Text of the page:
An automated approach to delivering Citrix Workspaces powered by Citrix Cloud services & Google Cloud Platform
While Azure and AWS have been my primary areas of interest in the public cloud realm, I was exposed to Google Cloud Platform (GCP) about a year ago and I’ve been learning about its competitive differentiation ever since.
To me, when it comes to public cloud offerings, I don’t see customers picking one over the other. Instead, a multi-cloud approach will prevail, delivering workloads on the public cloud that is best-suited for a specific use case and delivering a Workspace to end users that aggregates resources from all these sources. For Enterprise customers, I truly believe Google Cloud Platform offers some unique advantages. For instance, their global network with hundreds of points of presence around the world, the ability to create virtual machines with custom sizes thereby keeping the costs lower, live migration of virtual machines, and competitive pricing (including per-minute billing) to name just a few.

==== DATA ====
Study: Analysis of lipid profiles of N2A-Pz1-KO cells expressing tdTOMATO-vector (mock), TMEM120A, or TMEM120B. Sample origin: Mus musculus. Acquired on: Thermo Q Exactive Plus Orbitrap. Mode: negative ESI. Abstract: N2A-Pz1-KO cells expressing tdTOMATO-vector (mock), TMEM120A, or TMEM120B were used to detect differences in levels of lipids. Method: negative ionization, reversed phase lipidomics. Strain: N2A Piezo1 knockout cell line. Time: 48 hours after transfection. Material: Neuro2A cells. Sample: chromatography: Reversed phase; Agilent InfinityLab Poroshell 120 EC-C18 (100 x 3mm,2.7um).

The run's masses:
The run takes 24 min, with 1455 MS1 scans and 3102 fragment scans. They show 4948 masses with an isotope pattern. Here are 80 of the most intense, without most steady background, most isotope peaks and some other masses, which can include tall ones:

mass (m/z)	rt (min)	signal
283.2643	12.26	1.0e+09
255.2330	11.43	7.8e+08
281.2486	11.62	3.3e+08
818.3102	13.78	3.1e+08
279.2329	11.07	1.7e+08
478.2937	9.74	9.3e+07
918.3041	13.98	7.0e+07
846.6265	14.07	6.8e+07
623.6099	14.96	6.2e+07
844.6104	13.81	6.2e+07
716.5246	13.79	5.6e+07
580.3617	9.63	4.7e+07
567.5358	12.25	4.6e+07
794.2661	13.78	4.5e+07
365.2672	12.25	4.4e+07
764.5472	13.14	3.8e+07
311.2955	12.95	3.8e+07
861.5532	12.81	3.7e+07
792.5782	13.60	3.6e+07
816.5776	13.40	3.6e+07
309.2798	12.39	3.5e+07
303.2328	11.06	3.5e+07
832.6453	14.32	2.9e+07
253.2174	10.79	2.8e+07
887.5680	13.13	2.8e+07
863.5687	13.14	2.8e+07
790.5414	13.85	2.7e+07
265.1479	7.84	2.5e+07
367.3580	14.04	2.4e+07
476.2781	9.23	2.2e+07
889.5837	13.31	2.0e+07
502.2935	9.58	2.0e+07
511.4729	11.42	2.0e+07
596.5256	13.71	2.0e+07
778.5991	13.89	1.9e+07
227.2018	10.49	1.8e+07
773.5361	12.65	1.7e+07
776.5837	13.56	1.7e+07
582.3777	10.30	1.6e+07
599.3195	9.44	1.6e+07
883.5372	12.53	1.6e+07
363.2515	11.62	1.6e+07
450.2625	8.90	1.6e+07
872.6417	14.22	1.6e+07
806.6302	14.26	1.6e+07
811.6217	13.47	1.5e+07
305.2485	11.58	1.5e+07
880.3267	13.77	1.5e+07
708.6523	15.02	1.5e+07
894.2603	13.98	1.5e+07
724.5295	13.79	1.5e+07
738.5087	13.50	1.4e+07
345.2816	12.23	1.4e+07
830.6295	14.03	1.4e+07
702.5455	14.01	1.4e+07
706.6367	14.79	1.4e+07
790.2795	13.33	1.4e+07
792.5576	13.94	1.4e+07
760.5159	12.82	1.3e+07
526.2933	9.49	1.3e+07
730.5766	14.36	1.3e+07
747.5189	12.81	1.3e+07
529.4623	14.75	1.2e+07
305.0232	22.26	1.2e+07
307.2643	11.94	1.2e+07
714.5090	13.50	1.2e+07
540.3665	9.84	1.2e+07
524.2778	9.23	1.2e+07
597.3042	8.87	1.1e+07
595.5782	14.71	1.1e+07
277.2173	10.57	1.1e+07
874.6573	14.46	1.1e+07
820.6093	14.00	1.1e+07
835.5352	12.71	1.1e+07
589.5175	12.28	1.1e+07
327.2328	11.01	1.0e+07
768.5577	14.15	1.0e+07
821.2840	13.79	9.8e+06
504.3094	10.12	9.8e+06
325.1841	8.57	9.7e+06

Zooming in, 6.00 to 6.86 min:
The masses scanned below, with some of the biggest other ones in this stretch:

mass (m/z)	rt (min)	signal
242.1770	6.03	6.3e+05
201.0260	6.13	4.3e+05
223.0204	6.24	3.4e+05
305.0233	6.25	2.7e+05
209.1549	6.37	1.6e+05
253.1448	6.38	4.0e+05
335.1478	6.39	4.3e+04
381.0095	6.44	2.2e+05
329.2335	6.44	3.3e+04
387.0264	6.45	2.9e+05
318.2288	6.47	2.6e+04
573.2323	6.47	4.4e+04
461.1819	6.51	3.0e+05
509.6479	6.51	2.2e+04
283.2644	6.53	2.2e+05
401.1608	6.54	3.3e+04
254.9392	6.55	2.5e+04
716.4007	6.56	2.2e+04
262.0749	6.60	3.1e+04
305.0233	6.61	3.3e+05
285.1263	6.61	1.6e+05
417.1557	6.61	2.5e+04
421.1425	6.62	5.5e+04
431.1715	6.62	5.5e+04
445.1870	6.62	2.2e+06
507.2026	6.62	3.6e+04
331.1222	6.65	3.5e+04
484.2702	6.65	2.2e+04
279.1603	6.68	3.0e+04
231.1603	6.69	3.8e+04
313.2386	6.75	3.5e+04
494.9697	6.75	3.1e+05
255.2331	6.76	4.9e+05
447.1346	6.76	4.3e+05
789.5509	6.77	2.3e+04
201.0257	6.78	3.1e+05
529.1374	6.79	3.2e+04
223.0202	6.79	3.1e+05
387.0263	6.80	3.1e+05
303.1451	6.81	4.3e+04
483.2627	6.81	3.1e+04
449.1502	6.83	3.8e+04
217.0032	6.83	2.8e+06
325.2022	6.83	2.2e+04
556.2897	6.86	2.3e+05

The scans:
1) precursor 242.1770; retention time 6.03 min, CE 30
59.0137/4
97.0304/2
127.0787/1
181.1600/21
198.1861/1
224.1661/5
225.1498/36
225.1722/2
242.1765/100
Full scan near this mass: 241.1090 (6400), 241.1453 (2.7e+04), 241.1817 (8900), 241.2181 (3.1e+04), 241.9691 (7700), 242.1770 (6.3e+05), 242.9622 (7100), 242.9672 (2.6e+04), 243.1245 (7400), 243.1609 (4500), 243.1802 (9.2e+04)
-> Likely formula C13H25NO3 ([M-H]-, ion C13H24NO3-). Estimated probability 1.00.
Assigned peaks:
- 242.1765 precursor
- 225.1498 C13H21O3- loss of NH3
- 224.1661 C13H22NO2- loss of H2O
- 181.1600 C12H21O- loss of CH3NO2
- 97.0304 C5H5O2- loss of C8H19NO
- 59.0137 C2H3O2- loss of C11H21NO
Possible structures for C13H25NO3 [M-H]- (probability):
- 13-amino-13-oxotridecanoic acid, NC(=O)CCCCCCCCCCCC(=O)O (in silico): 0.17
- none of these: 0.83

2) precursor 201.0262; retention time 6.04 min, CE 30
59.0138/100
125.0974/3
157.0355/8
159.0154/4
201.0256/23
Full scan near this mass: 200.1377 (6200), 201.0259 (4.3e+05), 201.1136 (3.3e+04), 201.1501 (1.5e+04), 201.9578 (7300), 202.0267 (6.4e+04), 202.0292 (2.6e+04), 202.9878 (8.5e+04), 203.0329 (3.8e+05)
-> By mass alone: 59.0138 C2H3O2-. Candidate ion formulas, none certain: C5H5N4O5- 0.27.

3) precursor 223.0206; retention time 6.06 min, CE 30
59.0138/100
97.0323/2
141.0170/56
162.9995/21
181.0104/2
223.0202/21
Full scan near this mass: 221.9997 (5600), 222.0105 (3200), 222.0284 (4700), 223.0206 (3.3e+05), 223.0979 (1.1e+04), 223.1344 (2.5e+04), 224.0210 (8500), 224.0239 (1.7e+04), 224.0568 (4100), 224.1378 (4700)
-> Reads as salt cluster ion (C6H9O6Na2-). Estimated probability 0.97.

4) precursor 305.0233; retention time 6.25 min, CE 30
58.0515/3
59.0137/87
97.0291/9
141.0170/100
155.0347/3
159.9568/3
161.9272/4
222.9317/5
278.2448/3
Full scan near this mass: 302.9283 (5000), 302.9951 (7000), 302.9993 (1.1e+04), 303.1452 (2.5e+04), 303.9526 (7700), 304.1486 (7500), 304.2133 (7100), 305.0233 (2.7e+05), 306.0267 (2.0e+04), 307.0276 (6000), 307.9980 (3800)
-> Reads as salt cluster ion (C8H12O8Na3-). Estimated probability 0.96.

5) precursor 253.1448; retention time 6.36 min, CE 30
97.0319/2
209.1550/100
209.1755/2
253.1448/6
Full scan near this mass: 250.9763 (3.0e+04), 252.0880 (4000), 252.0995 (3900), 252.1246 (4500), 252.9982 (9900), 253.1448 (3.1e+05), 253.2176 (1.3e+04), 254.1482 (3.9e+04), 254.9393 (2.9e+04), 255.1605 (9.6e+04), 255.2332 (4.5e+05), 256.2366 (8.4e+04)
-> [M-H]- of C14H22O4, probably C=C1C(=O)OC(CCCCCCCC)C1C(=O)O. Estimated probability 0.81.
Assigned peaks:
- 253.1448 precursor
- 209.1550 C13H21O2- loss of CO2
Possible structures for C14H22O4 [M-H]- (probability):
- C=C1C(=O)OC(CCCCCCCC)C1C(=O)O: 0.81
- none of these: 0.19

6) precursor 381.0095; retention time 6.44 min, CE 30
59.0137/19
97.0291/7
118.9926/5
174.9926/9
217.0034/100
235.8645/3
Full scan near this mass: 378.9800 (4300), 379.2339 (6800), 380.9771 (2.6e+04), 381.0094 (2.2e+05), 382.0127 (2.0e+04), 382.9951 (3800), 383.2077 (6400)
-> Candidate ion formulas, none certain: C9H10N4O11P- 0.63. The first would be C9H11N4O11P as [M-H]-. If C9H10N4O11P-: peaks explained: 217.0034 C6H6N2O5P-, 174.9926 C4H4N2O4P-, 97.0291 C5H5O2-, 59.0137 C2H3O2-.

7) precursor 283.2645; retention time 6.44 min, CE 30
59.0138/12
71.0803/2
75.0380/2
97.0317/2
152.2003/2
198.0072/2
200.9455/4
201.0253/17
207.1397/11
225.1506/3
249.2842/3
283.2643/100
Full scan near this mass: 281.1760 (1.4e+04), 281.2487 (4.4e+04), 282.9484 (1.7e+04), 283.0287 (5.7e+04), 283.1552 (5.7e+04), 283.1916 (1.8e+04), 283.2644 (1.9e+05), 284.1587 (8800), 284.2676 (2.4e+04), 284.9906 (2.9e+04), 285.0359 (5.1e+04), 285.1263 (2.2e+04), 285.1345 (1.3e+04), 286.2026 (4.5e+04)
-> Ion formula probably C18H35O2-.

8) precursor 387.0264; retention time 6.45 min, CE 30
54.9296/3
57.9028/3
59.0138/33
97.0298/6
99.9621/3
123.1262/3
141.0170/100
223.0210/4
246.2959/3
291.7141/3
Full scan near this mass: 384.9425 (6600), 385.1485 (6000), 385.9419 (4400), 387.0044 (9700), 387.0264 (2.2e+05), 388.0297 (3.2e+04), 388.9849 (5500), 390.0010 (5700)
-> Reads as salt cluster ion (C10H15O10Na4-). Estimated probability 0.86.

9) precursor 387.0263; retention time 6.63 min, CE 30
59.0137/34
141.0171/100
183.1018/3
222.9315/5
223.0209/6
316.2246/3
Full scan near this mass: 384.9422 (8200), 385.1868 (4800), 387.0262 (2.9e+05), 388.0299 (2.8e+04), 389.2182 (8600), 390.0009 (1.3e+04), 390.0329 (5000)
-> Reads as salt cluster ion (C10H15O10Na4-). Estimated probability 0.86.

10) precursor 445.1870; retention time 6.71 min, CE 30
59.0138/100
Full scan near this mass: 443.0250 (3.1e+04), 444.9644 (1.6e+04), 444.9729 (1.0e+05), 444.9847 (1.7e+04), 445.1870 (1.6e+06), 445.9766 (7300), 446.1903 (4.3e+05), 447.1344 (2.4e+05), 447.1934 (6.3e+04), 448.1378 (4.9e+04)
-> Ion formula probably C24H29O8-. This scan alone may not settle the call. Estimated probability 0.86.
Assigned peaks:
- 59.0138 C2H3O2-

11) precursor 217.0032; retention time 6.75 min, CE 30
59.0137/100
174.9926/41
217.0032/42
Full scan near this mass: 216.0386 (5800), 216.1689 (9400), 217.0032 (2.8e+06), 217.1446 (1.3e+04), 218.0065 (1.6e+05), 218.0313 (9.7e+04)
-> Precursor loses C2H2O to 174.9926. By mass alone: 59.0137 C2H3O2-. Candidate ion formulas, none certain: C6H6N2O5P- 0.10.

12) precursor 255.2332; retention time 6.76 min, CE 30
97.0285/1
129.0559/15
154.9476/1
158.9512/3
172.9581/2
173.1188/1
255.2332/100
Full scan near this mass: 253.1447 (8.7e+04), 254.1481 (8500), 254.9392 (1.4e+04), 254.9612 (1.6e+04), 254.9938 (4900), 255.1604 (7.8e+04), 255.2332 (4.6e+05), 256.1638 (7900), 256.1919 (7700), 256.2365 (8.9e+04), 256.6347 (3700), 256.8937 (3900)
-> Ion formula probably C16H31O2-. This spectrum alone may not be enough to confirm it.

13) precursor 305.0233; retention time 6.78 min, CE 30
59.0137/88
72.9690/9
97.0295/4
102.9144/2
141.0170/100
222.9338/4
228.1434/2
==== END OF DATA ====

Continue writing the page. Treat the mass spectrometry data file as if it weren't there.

A few months back, I was introduced to a set of scripts that architects from Google and Citrix co-developed to take advantage of the capabilities of Google Deployment Manager. These scripts automate the build out of a Citrix environment in GCP and also tie it to an existing Citrix Cloud subscription. Needless to say, I was intrigued. I decided to try out the scripts and document the process.
Prior to running the scripts, make sure that you have a valid Google Cloud Platform Account and a Citrix Cloud (XenApp and XenDesktop service) account. You can procure a Google Cloud Platform free tier account that gives you a $300 credit for a twelve-month period. You can also obtain a Citrix Cloud trial account by signing up here.
Once you’ve signed up for the GCP free tier account, create a project and make sure you set your default region and zone for Compute Engine from the settings sub section within the GCP console for that project.
You can obtain the automation scripts from the Github repository. You should clone or download this library to a machine with powershell installed.